Earth is 'on course' to have its own Saturn-like rings made of space junk

  • 04 Dec - 10 Dec, 2021
  • Mag The Weekly
  • Mag Files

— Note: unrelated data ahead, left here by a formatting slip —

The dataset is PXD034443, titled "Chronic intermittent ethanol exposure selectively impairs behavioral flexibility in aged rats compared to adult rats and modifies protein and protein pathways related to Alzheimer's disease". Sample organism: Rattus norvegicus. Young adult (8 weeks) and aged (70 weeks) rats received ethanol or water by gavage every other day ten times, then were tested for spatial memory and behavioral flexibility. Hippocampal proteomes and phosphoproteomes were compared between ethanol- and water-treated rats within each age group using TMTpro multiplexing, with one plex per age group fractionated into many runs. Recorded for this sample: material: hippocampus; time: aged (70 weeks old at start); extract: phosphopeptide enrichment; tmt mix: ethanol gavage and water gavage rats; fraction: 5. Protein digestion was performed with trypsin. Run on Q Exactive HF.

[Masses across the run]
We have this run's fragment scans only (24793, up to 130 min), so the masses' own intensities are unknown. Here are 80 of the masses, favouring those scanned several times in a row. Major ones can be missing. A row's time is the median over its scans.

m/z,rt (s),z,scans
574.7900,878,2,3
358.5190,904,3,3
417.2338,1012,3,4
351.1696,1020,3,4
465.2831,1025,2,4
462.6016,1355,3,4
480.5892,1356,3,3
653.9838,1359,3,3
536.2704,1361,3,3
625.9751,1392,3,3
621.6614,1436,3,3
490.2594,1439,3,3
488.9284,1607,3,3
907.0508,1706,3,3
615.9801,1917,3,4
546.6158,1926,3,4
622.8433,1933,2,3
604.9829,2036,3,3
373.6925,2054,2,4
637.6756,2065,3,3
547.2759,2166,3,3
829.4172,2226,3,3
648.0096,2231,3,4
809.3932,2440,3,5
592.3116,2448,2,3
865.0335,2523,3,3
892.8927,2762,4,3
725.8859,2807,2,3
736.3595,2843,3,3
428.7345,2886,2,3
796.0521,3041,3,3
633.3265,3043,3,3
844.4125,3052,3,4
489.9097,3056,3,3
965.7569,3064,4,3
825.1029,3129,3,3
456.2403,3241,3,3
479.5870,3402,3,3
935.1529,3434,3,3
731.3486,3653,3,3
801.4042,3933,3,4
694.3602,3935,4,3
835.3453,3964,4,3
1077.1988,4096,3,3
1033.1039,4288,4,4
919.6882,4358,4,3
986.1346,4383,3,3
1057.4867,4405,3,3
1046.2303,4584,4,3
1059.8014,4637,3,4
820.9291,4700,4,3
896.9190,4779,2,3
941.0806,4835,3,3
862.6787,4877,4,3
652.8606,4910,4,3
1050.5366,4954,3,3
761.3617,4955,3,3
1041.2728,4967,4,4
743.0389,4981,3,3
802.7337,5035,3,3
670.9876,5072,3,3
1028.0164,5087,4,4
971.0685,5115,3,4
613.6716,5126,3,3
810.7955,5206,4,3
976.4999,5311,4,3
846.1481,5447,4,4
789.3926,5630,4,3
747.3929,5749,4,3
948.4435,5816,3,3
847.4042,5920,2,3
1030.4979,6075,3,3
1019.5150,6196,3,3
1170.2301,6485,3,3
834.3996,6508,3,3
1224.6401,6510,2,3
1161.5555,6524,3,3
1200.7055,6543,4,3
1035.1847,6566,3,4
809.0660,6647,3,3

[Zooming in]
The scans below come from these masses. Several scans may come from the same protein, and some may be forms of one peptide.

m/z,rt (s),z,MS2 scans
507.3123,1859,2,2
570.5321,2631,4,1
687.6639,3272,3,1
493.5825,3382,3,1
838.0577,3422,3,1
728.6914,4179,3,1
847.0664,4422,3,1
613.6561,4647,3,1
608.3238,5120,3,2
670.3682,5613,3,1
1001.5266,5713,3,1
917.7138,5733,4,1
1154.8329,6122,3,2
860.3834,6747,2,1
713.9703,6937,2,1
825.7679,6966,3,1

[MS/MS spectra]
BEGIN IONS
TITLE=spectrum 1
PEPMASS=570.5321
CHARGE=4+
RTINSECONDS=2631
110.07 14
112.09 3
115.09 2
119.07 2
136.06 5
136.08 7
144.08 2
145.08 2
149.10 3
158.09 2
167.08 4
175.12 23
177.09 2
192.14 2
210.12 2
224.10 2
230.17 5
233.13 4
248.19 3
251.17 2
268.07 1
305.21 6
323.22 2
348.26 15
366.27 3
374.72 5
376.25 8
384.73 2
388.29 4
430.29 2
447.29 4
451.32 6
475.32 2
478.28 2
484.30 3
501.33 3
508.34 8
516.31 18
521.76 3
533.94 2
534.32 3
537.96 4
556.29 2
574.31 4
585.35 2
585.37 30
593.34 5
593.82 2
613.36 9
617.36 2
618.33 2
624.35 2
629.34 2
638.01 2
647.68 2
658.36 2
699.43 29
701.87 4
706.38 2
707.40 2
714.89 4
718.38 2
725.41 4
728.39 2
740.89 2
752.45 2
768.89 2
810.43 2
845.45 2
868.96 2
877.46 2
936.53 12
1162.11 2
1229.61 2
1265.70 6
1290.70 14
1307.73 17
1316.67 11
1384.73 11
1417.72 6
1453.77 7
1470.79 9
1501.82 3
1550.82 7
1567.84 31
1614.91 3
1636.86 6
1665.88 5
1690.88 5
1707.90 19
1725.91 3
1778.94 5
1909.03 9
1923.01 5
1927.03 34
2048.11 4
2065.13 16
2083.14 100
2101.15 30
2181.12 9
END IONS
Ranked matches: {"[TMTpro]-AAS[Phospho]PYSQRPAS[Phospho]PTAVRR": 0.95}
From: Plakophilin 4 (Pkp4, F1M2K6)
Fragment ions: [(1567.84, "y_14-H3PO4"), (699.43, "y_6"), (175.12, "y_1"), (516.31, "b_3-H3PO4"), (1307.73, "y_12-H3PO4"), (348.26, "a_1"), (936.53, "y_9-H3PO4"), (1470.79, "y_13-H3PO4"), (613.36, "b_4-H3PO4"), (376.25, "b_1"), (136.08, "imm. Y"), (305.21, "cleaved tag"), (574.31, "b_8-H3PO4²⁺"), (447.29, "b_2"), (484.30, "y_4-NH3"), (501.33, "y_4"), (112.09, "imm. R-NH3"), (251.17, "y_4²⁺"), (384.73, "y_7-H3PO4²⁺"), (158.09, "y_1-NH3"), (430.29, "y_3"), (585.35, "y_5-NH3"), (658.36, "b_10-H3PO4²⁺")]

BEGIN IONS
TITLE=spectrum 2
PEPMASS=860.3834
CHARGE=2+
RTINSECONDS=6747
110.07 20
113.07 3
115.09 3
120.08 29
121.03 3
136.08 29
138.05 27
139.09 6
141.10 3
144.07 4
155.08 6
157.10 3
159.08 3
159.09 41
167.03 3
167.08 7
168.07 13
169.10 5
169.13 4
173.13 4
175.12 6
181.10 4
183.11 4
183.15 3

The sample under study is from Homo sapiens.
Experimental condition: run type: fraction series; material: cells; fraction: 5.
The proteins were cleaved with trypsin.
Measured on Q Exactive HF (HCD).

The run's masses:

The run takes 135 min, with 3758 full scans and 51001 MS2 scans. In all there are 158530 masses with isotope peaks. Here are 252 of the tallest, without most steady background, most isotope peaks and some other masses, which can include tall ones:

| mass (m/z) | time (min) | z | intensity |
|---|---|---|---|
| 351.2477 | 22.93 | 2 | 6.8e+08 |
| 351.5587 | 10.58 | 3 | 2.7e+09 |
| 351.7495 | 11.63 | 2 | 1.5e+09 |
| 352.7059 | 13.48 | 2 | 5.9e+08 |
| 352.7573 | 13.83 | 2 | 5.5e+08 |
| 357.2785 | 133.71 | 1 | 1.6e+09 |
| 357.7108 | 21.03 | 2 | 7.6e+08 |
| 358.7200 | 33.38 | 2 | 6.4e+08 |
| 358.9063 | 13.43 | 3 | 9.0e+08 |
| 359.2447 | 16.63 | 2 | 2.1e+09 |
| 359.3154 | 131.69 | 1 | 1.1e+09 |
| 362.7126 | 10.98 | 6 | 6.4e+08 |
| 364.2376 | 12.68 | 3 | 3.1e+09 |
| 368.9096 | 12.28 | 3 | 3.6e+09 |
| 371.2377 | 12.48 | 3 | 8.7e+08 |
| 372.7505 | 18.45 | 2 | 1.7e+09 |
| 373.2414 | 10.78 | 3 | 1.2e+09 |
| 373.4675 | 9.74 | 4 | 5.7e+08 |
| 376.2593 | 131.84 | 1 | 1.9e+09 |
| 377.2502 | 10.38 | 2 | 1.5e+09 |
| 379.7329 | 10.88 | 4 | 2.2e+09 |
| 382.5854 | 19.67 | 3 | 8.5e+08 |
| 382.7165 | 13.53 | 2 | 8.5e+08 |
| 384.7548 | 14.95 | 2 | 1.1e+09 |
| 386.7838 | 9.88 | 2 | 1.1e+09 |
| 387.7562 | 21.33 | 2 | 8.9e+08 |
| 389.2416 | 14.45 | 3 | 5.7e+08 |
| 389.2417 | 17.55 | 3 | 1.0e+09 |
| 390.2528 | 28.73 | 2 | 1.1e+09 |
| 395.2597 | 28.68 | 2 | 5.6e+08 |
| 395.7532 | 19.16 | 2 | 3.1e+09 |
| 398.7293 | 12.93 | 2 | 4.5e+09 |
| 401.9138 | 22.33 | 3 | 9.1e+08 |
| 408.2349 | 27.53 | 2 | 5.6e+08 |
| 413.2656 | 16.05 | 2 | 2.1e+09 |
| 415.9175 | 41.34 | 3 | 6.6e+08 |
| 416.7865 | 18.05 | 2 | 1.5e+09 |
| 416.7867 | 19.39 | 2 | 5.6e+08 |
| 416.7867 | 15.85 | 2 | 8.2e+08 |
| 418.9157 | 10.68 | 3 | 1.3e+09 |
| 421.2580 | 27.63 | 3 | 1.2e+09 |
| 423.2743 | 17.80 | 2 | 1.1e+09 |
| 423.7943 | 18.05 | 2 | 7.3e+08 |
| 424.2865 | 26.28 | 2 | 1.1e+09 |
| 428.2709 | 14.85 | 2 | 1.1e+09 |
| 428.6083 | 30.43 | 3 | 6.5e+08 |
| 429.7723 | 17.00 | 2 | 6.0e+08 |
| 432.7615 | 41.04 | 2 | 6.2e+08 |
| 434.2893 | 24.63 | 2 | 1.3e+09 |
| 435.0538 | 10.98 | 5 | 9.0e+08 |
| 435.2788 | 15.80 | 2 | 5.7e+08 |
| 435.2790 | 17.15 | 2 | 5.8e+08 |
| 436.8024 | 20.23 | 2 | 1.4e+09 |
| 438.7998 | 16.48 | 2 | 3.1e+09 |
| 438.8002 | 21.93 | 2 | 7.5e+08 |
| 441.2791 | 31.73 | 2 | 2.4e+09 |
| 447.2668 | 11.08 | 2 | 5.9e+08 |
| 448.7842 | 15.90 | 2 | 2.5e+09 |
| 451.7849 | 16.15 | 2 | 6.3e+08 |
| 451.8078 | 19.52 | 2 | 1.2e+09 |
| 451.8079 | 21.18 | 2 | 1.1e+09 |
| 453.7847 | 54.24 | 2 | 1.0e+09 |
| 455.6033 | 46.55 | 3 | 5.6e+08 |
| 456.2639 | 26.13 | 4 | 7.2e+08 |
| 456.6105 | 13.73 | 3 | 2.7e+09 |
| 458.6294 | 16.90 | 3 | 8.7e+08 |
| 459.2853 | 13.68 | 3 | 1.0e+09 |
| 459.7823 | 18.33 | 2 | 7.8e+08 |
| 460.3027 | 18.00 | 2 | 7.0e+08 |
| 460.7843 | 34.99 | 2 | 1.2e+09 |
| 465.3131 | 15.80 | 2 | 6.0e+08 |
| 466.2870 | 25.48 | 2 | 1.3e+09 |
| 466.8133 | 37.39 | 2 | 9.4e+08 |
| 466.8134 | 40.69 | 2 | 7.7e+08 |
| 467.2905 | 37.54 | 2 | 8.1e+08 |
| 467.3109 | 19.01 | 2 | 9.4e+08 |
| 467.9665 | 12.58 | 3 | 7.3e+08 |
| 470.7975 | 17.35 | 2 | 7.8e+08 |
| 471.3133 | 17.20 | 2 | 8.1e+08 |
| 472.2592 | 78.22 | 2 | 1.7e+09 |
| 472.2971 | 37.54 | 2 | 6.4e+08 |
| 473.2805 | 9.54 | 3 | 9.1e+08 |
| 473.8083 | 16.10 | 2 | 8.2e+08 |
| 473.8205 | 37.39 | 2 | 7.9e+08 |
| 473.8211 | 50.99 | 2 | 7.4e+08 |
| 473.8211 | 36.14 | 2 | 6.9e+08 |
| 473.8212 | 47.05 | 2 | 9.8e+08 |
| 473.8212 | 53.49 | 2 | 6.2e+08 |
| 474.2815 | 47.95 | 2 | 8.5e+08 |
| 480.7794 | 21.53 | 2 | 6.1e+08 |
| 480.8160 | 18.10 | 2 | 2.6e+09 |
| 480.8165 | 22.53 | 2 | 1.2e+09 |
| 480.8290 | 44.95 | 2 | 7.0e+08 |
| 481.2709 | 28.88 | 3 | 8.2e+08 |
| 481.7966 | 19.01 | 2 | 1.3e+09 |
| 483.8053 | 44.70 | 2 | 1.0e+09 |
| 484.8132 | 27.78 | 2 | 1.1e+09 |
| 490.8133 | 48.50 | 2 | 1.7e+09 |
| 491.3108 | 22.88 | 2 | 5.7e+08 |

Planet Earth's pollution problem is quite literally out of this world. The growing amount of space junk orbiting Earth could eventually give the planet its own Saturn-like rings, according to Jake Abbott, a mechanical engineering professor at the University of Utah. "Earth is on course to have its own rings," Abbott told The Salt Lake Tribune this month. "They'll just be made of junk." As of May, NASA reported that there are approximately 100 million pieces of debris larger than a millimetre (about .04 inches) orbiting the earth, and about 23,000 of those pieces are larger than a softball. The Department of Defense's global Space Surveillance Network sensors track more than 27,000 pieces of orbital debris, which have been known to pose significant problems for space crews and earthbound folk alike. Since both spacecrafts and debris travel at extremely high speeds, an impact with even the smallest piece of debris could be catastrophic. And according to the National Environmental Satellite Data and Information Service, a total of between 200 and 400 pieces of orbital debris fall to Earth each year, but most of it burns up and disintegrates upon reentering the atmosphere. Abbott noted that cleaning up the space junk orbiting our planet isn't as easy as collecting it with a robotic arm, as most pieces of debris are spinning and would just break off the arm. Instead, he's proposed using magnets.